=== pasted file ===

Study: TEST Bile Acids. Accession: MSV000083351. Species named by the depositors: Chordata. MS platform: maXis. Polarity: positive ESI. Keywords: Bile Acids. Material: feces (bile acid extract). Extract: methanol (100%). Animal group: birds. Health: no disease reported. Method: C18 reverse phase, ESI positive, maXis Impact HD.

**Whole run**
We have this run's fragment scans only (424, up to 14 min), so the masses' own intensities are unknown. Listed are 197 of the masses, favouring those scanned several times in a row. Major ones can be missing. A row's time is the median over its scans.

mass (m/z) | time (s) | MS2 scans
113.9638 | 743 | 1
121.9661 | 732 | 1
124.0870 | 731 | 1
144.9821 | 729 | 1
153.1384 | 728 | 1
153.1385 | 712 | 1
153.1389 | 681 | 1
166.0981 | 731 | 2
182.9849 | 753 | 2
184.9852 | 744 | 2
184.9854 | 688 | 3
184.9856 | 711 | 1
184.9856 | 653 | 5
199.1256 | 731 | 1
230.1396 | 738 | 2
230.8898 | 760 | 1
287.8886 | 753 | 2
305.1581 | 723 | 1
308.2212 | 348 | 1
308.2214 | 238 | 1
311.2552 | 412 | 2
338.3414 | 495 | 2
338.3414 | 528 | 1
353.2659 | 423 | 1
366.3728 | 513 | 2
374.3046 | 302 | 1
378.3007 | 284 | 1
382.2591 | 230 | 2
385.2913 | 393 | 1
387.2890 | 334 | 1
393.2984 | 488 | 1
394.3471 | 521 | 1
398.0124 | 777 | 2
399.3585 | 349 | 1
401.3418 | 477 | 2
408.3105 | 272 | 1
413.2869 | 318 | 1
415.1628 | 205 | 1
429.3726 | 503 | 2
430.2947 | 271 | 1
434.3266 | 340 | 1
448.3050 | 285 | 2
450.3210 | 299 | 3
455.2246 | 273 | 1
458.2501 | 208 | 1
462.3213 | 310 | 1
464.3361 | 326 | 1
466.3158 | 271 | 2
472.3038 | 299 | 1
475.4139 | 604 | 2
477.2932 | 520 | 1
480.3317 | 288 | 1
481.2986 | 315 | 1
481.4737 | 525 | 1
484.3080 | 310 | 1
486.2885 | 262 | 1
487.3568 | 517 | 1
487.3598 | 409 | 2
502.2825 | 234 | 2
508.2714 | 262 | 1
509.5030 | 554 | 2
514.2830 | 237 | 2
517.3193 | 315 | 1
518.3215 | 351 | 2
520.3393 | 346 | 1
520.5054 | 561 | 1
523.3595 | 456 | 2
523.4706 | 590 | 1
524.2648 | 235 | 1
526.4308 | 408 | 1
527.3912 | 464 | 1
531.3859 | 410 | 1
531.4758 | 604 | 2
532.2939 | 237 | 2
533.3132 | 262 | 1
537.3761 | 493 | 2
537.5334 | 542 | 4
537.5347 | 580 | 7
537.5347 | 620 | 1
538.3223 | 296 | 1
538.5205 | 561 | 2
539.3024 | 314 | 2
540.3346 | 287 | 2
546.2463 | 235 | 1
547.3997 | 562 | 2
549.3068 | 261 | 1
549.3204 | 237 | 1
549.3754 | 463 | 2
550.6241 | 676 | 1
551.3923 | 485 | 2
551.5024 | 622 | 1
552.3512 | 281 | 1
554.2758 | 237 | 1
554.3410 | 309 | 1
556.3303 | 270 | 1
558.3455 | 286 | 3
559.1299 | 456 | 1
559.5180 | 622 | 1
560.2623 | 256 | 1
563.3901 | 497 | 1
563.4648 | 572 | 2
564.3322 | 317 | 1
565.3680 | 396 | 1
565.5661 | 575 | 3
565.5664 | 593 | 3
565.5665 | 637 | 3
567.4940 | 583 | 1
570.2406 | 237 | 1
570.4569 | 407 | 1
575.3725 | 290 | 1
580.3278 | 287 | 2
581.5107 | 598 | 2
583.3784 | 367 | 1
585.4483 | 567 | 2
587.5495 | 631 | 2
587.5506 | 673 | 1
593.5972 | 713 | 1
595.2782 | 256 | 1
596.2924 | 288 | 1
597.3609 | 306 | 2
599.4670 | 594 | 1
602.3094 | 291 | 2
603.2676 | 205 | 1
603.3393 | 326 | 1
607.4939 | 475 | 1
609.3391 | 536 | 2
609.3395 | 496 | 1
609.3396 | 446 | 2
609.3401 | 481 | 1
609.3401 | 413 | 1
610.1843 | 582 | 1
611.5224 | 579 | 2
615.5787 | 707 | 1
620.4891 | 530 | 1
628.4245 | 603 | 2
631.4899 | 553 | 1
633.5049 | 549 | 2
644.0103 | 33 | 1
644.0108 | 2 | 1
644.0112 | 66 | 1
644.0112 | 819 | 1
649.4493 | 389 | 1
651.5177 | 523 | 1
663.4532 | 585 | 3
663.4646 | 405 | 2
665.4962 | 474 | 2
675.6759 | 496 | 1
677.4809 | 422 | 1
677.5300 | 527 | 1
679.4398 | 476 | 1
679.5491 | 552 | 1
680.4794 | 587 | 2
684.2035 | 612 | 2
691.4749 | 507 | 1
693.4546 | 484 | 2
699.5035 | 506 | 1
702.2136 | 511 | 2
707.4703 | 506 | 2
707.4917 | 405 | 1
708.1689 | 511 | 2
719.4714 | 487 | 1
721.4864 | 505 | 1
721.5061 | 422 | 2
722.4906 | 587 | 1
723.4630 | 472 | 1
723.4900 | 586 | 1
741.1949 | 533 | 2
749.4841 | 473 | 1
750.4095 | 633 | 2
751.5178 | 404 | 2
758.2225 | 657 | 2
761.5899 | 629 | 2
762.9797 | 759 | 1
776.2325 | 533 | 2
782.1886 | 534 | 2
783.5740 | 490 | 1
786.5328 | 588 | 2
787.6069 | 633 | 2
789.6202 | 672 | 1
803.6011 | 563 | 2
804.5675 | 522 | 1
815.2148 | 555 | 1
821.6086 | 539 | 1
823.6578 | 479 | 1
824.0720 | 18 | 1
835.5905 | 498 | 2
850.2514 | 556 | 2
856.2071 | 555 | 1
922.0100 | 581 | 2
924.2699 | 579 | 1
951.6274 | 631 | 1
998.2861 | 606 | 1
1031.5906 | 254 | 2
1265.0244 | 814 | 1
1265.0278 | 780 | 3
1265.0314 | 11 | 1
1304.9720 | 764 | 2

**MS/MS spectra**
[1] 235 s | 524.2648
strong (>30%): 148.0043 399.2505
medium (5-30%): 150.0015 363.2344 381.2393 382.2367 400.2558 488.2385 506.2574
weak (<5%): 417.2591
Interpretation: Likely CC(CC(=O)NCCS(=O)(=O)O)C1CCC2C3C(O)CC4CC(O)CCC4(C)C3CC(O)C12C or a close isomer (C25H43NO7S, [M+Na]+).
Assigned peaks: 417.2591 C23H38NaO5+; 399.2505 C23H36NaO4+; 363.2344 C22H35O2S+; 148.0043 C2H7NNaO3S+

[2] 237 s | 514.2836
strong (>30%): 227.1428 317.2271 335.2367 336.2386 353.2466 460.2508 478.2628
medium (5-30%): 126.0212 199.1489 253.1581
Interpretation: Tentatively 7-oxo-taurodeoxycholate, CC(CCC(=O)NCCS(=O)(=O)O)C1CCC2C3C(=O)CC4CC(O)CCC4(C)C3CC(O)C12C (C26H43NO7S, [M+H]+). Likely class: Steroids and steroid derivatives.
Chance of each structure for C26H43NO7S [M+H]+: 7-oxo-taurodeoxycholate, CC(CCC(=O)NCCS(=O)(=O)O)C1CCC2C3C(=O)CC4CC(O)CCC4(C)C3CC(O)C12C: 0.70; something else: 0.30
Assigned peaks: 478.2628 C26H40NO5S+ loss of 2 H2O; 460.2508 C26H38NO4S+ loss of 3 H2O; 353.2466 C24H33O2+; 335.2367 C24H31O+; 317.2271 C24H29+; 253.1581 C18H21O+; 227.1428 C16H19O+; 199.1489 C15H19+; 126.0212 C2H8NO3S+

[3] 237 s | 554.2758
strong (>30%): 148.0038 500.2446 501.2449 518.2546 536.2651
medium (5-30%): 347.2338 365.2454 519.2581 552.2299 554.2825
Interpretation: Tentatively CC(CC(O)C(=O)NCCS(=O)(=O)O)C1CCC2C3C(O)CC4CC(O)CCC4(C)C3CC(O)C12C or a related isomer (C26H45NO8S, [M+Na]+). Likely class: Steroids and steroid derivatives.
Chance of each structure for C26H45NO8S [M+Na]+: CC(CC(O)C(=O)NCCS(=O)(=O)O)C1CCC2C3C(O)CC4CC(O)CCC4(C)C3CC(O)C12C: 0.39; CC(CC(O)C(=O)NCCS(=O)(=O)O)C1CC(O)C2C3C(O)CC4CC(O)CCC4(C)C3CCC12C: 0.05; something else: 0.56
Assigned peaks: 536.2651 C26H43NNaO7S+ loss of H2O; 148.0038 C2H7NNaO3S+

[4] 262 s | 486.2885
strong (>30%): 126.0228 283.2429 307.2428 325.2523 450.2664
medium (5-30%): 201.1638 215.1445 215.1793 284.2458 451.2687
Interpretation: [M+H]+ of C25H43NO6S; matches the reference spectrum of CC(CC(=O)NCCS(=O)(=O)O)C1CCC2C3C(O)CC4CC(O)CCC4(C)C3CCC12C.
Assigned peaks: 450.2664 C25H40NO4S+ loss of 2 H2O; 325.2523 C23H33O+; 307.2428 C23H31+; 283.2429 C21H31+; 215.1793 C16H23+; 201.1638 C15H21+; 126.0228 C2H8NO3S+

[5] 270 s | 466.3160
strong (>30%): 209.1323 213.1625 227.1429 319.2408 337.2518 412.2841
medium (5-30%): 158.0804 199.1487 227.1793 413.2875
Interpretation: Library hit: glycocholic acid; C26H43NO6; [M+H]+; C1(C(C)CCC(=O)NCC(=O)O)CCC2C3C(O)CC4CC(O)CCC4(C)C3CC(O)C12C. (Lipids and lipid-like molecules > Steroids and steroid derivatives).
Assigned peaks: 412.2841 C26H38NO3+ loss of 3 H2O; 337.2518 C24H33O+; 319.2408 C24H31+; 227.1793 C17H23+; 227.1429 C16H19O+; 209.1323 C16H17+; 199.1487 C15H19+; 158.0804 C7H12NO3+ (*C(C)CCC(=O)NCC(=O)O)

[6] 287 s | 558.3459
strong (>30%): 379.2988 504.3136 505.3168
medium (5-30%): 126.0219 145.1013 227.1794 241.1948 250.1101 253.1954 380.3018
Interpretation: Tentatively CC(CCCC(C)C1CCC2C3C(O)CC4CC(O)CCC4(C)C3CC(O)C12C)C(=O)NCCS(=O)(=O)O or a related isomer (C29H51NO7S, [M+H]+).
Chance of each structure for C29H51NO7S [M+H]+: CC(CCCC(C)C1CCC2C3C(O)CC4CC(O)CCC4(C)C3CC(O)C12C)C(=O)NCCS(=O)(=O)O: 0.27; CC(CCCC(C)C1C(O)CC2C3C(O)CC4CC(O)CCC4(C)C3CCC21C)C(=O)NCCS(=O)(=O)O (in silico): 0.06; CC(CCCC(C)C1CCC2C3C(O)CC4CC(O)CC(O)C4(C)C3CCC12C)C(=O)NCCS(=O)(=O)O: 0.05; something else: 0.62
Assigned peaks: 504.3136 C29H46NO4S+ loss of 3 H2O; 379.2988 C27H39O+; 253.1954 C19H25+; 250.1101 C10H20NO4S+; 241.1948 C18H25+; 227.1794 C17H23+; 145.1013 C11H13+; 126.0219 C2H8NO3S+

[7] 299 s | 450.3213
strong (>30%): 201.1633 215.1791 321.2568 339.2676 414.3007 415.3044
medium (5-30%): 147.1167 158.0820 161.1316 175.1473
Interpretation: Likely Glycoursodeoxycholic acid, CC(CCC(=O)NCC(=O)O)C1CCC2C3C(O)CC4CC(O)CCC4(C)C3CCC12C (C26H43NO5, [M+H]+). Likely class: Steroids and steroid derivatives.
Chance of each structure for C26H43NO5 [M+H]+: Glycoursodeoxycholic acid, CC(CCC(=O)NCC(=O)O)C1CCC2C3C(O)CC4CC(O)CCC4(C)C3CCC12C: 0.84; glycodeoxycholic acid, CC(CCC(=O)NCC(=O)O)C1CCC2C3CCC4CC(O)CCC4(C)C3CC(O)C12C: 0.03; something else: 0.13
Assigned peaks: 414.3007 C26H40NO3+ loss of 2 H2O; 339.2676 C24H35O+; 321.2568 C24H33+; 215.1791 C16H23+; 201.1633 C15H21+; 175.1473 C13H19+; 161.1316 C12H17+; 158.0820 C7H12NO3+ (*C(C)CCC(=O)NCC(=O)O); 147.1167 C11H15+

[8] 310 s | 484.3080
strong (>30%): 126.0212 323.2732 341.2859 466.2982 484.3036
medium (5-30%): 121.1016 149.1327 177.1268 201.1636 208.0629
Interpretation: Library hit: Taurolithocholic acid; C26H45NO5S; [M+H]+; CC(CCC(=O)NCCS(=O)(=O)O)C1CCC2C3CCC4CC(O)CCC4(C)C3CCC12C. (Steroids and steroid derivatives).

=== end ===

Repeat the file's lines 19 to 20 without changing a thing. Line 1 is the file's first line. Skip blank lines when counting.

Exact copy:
230.1396 | 738 | 2
230.8898 | 760 | 1